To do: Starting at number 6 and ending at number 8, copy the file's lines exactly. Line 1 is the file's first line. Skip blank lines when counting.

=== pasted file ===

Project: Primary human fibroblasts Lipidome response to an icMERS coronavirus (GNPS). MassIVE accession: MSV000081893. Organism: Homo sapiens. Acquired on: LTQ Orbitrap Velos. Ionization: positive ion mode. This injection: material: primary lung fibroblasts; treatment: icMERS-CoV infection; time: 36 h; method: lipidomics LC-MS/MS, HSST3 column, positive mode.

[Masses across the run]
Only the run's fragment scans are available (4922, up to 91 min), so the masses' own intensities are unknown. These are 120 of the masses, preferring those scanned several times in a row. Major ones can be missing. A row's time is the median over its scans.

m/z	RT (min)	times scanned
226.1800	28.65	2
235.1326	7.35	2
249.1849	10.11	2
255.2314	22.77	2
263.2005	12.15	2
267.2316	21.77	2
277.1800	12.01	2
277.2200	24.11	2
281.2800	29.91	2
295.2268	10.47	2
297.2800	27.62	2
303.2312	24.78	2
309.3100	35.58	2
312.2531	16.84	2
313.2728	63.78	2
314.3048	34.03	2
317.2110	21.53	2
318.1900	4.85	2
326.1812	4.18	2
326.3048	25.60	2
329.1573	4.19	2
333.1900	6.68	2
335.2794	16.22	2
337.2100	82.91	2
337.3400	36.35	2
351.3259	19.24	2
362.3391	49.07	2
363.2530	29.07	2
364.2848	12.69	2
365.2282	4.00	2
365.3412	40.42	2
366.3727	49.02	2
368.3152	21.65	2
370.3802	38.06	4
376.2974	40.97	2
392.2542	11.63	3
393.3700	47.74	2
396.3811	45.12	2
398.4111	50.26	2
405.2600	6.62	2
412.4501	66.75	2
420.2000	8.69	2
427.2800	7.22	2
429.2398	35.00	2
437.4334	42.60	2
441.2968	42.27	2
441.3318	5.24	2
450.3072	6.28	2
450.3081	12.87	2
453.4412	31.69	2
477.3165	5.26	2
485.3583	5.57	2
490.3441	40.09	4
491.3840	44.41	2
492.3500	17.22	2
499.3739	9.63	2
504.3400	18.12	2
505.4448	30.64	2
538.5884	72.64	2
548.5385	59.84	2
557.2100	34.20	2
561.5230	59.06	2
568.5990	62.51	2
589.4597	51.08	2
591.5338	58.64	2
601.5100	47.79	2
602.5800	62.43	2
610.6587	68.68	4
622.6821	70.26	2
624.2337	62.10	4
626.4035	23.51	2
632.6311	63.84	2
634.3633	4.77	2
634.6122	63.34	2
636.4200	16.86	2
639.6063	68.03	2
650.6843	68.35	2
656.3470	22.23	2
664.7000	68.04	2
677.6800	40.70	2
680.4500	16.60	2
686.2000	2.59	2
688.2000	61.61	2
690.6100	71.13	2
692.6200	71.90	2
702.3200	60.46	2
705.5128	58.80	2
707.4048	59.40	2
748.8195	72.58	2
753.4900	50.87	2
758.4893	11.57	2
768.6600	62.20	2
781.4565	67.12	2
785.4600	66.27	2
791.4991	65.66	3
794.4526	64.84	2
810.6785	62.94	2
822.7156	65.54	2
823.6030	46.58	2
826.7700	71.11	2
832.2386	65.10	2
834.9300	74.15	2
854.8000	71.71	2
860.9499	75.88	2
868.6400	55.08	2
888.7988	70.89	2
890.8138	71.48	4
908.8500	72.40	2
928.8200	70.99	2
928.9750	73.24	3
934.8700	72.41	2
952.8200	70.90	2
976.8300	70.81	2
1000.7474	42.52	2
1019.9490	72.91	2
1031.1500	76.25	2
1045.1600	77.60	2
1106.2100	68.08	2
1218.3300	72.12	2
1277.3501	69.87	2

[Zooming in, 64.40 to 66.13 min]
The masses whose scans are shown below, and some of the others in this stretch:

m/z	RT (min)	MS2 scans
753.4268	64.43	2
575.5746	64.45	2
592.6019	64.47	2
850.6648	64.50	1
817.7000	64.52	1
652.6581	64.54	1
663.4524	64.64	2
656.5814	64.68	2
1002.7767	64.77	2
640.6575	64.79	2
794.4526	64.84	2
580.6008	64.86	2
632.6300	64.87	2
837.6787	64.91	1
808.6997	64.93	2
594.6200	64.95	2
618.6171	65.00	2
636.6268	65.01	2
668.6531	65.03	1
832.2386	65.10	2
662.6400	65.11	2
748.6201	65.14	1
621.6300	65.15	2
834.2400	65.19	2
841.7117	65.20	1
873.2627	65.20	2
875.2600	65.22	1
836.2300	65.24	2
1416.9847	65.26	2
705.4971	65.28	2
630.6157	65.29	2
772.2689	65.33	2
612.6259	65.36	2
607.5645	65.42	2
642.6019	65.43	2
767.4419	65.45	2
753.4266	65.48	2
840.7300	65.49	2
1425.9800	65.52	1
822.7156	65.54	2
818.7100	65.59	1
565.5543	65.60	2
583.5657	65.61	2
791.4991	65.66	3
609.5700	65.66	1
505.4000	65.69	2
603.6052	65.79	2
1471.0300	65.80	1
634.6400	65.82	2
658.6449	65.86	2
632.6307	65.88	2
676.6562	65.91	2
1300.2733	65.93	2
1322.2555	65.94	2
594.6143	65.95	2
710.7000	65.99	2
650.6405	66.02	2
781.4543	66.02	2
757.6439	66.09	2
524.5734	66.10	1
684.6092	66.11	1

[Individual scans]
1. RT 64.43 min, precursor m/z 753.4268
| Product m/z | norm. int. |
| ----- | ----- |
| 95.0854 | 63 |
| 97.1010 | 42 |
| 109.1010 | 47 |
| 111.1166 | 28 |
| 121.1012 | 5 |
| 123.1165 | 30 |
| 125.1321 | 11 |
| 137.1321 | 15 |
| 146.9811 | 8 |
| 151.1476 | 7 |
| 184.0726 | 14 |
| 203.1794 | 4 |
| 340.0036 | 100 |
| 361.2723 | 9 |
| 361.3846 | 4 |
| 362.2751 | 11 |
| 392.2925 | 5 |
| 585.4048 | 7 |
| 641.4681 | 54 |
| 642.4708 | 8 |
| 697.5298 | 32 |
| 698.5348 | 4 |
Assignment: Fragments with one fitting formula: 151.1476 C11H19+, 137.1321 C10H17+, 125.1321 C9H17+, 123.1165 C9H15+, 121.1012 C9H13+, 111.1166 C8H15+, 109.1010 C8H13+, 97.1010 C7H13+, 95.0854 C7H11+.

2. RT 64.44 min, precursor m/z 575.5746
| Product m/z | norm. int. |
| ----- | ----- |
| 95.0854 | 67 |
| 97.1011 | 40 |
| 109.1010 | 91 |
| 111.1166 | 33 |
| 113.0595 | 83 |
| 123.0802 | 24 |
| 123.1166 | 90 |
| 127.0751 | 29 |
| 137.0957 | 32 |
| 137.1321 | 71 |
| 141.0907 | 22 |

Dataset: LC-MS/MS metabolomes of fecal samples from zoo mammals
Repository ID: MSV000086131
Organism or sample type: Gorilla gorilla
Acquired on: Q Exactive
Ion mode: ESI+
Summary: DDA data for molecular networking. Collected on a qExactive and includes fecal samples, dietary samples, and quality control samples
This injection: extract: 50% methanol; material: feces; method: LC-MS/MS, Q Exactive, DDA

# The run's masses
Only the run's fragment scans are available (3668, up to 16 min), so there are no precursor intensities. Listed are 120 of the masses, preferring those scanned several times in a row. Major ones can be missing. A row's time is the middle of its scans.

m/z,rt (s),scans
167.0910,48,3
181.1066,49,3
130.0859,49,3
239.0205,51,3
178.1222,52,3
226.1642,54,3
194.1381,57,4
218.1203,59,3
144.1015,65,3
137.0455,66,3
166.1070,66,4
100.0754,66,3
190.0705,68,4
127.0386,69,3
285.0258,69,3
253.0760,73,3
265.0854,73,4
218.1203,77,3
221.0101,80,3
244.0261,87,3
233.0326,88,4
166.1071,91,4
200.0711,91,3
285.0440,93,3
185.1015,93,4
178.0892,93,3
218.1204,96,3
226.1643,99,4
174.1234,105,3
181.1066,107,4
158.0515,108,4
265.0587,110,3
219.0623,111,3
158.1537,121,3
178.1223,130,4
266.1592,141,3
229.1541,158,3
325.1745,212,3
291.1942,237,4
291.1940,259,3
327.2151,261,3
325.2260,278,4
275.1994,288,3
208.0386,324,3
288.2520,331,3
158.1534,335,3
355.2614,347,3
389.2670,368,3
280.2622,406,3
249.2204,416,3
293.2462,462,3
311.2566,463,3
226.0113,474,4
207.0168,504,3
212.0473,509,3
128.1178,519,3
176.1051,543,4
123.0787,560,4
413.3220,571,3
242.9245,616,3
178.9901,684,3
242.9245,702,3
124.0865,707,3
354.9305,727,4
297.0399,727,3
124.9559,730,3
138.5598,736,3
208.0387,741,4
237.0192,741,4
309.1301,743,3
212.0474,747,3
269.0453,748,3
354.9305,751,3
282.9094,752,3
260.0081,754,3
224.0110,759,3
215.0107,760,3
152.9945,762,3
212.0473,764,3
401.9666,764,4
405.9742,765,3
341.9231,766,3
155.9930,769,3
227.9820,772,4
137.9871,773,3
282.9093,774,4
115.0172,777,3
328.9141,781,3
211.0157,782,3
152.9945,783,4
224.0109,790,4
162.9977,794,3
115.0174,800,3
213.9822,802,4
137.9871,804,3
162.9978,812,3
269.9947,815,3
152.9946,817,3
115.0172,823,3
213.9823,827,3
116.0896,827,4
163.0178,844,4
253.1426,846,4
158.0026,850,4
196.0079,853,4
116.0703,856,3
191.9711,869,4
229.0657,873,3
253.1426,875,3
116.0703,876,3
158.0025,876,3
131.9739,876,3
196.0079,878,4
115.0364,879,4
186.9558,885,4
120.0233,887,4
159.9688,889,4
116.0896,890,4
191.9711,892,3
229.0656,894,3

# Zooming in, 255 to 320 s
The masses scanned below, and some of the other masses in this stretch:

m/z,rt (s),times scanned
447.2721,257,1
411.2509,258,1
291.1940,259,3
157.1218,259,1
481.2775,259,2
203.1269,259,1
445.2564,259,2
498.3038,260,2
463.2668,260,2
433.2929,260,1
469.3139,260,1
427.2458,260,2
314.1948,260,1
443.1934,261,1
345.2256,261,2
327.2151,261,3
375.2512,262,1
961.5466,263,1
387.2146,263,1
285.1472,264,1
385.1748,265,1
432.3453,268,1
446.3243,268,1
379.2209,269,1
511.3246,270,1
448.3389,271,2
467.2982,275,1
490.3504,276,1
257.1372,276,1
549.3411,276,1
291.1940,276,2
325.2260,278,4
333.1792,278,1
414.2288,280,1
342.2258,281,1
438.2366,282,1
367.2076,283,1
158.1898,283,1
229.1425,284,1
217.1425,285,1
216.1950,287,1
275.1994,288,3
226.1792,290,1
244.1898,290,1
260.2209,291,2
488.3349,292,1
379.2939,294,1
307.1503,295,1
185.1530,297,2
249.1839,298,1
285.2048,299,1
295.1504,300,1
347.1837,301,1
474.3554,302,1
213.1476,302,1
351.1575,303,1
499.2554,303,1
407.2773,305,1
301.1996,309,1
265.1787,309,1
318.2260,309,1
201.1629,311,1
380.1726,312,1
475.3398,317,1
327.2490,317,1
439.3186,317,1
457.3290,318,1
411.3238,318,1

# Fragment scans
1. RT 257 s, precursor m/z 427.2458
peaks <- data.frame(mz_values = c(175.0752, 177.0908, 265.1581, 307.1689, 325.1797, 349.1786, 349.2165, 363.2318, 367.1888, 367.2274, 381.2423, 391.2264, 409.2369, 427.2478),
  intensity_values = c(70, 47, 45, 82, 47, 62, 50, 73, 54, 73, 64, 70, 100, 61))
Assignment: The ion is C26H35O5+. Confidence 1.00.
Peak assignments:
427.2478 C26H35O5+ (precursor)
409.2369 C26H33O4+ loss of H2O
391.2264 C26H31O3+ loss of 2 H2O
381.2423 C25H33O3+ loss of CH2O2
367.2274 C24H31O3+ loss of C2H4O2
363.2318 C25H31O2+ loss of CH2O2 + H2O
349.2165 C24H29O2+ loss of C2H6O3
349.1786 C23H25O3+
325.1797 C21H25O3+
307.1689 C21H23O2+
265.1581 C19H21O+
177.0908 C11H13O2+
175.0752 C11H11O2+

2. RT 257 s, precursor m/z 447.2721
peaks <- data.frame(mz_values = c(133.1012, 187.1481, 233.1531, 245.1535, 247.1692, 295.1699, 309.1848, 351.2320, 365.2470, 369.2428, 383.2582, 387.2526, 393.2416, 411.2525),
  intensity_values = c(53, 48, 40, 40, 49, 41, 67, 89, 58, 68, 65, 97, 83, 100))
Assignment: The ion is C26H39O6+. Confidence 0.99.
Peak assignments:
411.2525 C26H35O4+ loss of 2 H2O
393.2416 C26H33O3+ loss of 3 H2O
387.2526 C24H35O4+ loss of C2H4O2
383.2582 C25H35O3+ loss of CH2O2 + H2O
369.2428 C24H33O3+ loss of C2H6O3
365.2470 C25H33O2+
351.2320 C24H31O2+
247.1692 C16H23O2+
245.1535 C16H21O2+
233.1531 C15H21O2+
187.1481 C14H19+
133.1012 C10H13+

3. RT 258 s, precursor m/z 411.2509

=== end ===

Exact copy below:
235.1326	7.35	2
249.1849	10.11	2
255.2314	22.77	2